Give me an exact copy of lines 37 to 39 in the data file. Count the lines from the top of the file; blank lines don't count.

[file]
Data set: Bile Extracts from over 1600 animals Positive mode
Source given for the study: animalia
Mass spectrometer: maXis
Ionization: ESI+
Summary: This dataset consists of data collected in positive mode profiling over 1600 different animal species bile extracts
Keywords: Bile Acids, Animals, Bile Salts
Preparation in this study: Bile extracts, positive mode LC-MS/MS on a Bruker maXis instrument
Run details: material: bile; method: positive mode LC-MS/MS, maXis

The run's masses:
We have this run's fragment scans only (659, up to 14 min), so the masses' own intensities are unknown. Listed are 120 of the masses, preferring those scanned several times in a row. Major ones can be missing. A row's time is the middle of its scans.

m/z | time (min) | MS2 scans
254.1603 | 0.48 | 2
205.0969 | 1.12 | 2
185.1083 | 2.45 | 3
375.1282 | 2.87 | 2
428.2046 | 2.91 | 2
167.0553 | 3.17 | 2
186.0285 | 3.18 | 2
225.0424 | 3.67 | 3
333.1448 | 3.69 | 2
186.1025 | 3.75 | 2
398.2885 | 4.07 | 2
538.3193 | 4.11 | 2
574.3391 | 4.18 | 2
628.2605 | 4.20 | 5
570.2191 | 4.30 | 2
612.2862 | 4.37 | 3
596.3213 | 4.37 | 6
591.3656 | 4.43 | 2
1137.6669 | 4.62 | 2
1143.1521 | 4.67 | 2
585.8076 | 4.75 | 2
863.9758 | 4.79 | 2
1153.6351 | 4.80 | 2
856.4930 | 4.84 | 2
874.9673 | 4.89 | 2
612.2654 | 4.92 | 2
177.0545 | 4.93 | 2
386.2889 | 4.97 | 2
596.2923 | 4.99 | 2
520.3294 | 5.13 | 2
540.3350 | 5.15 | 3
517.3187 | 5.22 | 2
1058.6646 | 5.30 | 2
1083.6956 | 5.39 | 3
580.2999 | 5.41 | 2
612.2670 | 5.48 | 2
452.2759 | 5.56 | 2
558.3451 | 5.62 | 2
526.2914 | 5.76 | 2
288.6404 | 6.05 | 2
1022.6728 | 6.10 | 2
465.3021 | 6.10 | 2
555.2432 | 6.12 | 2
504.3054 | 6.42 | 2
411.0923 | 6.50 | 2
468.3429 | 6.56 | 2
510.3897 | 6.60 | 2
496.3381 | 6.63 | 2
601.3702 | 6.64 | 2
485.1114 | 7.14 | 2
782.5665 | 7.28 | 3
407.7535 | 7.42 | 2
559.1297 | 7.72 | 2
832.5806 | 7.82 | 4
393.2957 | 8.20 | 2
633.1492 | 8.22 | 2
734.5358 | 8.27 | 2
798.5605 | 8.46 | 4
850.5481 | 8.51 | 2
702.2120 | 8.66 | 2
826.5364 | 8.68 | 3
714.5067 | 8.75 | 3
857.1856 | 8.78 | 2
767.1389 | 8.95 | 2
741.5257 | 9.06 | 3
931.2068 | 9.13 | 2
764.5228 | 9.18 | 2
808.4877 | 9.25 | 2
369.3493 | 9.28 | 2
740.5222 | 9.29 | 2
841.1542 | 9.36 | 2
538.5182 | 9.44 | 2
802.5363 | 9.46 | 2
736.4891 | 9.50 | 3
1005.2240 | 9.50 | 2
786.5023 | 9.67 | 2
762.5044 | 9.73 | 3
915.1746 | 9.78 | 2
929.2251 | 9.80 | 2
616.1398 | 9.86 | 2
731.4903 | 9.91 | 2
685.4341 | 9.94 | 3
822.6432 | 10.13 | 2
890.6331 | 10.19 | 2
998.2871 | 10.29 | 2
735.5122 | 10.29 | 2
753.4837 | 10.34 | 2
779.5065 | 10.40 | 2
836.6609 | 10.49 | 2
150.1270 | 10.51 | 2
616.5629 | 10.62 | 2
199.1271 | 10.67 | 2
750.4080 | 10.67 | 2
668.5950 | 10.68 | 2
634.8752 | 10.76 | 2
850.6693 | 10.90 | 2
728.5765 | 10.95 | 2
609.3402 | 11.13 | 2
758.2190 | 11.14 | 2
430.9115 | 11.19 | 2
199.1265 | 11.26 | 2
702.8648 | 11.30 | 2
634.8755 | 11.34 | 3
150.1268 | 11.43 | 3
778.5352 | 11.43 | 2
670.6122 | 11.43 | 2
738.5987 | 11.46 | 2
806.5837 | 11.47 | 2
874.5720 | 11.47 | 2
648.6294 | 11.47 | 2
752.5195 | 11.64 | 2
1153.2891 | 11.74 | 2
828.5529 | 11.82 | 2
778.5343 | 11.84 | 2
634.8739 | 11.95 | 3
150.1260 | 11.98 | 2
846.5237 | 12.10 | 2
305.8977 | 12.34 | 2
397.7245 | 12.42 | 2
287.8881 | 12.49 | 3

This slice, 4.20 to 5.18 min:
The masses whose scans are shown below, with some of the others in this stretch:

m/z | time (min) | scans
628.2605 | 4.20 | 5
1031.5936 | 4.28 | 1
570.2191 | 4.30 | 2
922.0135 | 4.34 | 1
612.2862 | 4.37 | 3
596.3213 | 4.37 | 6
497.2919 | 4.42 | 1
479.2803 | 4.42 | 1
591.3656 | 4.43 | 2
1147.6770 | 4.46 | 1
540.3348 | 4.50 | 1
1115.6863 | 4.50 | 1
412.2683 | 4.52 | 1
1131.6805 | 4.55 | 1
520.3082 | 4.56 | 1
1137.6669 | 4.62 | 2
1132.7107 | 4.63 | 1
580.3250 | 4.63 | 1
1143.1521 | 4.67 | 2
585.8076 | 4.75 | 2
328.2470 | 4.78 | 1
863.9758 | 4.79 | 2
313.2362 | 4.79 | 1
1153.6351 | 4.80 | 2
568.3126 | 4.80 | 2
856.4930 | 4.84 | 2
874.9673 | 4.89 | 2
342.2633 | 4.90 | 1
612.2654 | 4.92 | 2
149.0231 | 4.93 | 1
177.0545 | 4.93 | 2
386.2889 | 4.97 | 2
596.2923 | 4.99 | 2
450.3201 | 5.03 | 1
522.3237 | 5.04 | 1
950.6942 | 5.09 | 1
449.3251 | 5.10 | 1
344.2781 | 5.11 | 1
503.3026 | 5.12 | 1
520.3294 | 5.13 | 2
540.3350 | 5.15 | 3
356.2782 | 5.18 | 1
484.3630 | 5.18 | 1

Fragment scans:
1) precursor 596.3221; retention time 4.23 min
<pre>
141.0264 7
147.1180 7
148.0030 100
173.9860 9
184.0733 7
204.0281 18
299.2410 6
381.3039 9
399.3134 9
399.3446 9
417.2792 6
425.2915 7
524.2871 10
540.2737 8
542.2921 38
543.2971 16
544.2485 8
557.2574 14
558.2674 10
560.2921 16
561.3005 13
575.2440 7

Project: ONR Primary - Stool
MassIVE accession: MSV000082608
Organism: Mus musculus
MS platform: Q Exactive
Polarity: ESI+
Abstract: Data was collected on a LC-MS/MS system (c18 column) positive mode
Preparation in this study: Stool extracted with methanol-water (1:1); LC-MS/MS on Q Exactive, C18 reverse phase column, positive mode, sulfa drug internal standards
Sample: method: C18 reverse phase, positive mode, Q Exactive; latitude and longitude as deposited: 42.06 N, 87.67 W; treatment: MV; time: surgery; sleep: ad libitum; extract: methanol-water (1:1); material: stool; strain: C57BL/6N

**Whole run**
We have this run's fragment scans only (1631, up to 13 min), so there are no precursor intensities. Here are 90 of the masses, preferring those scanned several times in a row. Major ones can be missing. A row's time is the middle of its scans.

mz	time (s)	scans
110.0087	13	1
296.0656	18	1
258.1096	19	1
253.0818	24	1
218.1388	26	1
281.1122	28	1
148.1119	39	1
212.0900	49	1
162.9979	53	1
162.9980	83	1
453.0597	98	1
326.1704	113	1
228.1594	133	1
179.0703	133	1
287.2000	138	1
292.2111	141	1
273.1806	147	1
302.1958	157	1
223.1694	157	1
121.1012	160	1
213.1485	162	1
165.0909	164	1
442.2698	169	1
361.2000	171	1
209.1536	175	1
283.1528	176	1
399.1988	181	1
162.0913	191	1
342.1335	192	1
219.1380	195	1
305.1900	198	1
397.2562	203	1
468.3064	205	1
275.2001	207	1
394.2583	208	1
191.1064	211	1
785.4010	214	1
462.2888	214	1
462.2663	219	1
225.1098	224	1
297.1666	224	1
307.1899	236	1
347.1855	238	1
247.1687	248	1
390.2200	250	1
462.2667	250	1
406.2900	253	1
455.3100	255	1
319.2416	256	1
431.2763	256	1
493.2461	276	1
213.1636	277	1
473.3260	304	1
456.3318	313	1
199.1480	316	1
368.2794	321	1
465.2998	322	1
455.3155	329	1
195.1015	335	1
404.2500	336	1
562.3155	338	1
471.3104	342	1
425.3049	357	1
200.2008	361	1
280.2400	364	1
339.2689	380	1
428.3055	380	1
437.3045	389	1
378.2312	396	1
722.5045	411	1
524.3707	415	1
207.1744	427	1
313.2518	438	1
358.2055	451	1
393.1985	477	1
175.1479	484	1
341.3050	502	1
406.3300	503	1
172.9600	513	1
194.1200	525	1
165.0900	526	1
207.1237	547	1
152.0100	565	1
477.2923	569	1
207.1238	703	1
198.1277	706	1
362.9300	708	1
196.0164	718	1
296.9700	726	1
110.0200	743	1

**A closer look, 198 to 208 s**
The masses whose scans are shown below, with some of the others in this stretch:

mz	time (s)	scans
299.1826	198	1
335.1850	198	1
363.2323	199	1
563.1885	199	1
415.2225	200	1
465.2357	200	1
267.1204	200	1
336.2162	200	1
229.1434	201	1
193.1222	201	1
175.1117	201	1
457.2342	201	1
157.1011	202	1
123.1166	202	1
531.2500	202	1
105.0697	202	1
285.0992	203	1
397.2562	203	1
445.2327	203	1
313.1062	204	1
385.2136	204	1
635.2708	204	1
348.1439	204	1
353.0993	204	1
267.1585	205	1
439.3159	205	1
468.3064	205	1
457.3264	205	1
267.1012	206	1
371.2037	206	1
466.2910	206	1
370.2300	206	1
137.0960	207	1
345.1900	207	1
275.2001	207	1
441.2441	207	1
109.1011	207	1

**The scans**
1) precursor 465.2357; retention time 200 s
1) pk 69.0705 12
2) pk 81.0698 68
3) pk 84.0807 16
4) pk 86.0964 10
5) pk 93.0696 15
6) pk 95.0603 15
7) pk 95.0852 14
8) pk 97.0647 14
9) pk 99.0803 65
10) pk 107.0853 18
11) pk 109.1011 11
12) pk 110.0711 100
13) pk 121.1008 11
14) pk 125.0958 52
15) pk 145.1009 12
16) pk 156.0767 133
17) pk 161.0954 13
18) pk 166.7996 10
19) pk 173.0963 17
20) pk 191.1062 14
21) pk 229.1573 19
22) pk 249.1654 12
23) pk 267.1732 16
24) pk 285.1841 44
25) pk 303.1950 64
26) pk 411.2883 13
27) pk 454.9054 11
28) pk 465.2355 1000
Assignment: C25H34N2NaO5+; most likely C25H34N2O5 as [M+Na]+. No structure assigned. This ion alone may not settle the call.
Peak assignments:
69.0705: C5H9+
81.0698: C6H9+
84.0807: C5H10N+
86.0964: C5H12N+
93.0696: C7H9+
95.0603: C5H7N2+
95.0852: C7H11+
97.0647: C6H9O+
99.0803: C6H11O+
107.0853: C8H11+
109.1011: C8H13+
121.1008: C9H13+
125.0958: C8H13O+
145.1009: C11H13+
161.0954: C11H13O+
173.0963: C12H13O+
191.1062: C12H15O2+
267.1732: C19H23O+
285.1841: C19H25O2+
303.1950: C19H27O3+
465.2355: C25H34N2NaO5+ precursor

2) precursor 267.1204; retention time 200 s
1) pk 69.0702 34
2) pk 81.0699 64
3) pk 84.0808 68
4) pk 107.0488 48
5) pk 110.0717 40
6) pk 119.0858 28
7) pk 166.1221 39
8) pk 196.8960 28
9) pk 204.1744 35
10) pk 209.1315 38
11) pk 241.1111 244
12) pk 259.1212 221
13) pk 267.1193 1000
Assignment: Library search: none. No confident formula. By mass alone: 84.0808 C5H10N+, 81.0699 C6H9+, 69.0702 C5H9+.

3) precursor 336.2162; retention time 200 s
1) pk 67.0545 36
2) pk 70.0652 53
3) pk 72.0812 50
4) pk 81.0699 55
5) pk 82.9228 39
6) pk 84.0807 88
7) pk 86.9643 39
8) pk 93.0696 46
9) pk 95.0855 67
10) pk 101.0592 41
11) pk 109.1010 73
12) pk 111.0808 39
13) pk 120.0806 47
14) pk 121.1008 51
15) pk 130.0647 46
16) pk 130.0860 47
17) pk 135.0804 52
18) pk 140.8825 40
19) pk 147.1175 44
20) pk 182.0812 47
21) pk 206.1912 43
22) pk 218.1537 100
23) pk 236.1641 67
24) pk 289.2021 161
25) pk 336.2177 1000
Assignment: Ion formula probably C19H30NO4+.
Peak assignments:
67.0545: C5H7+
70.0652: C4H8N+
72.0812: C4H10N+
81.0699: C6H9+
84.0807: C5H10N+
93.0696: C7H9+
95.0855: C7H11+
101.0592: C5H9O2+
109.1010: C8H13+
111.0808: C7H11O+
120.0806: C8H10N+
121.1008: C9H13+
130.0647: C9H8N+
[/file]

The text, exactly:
612.2654 | 4.92 | 2
177.0545 | 4.93 | 2
386.2889 | 4.97 | 2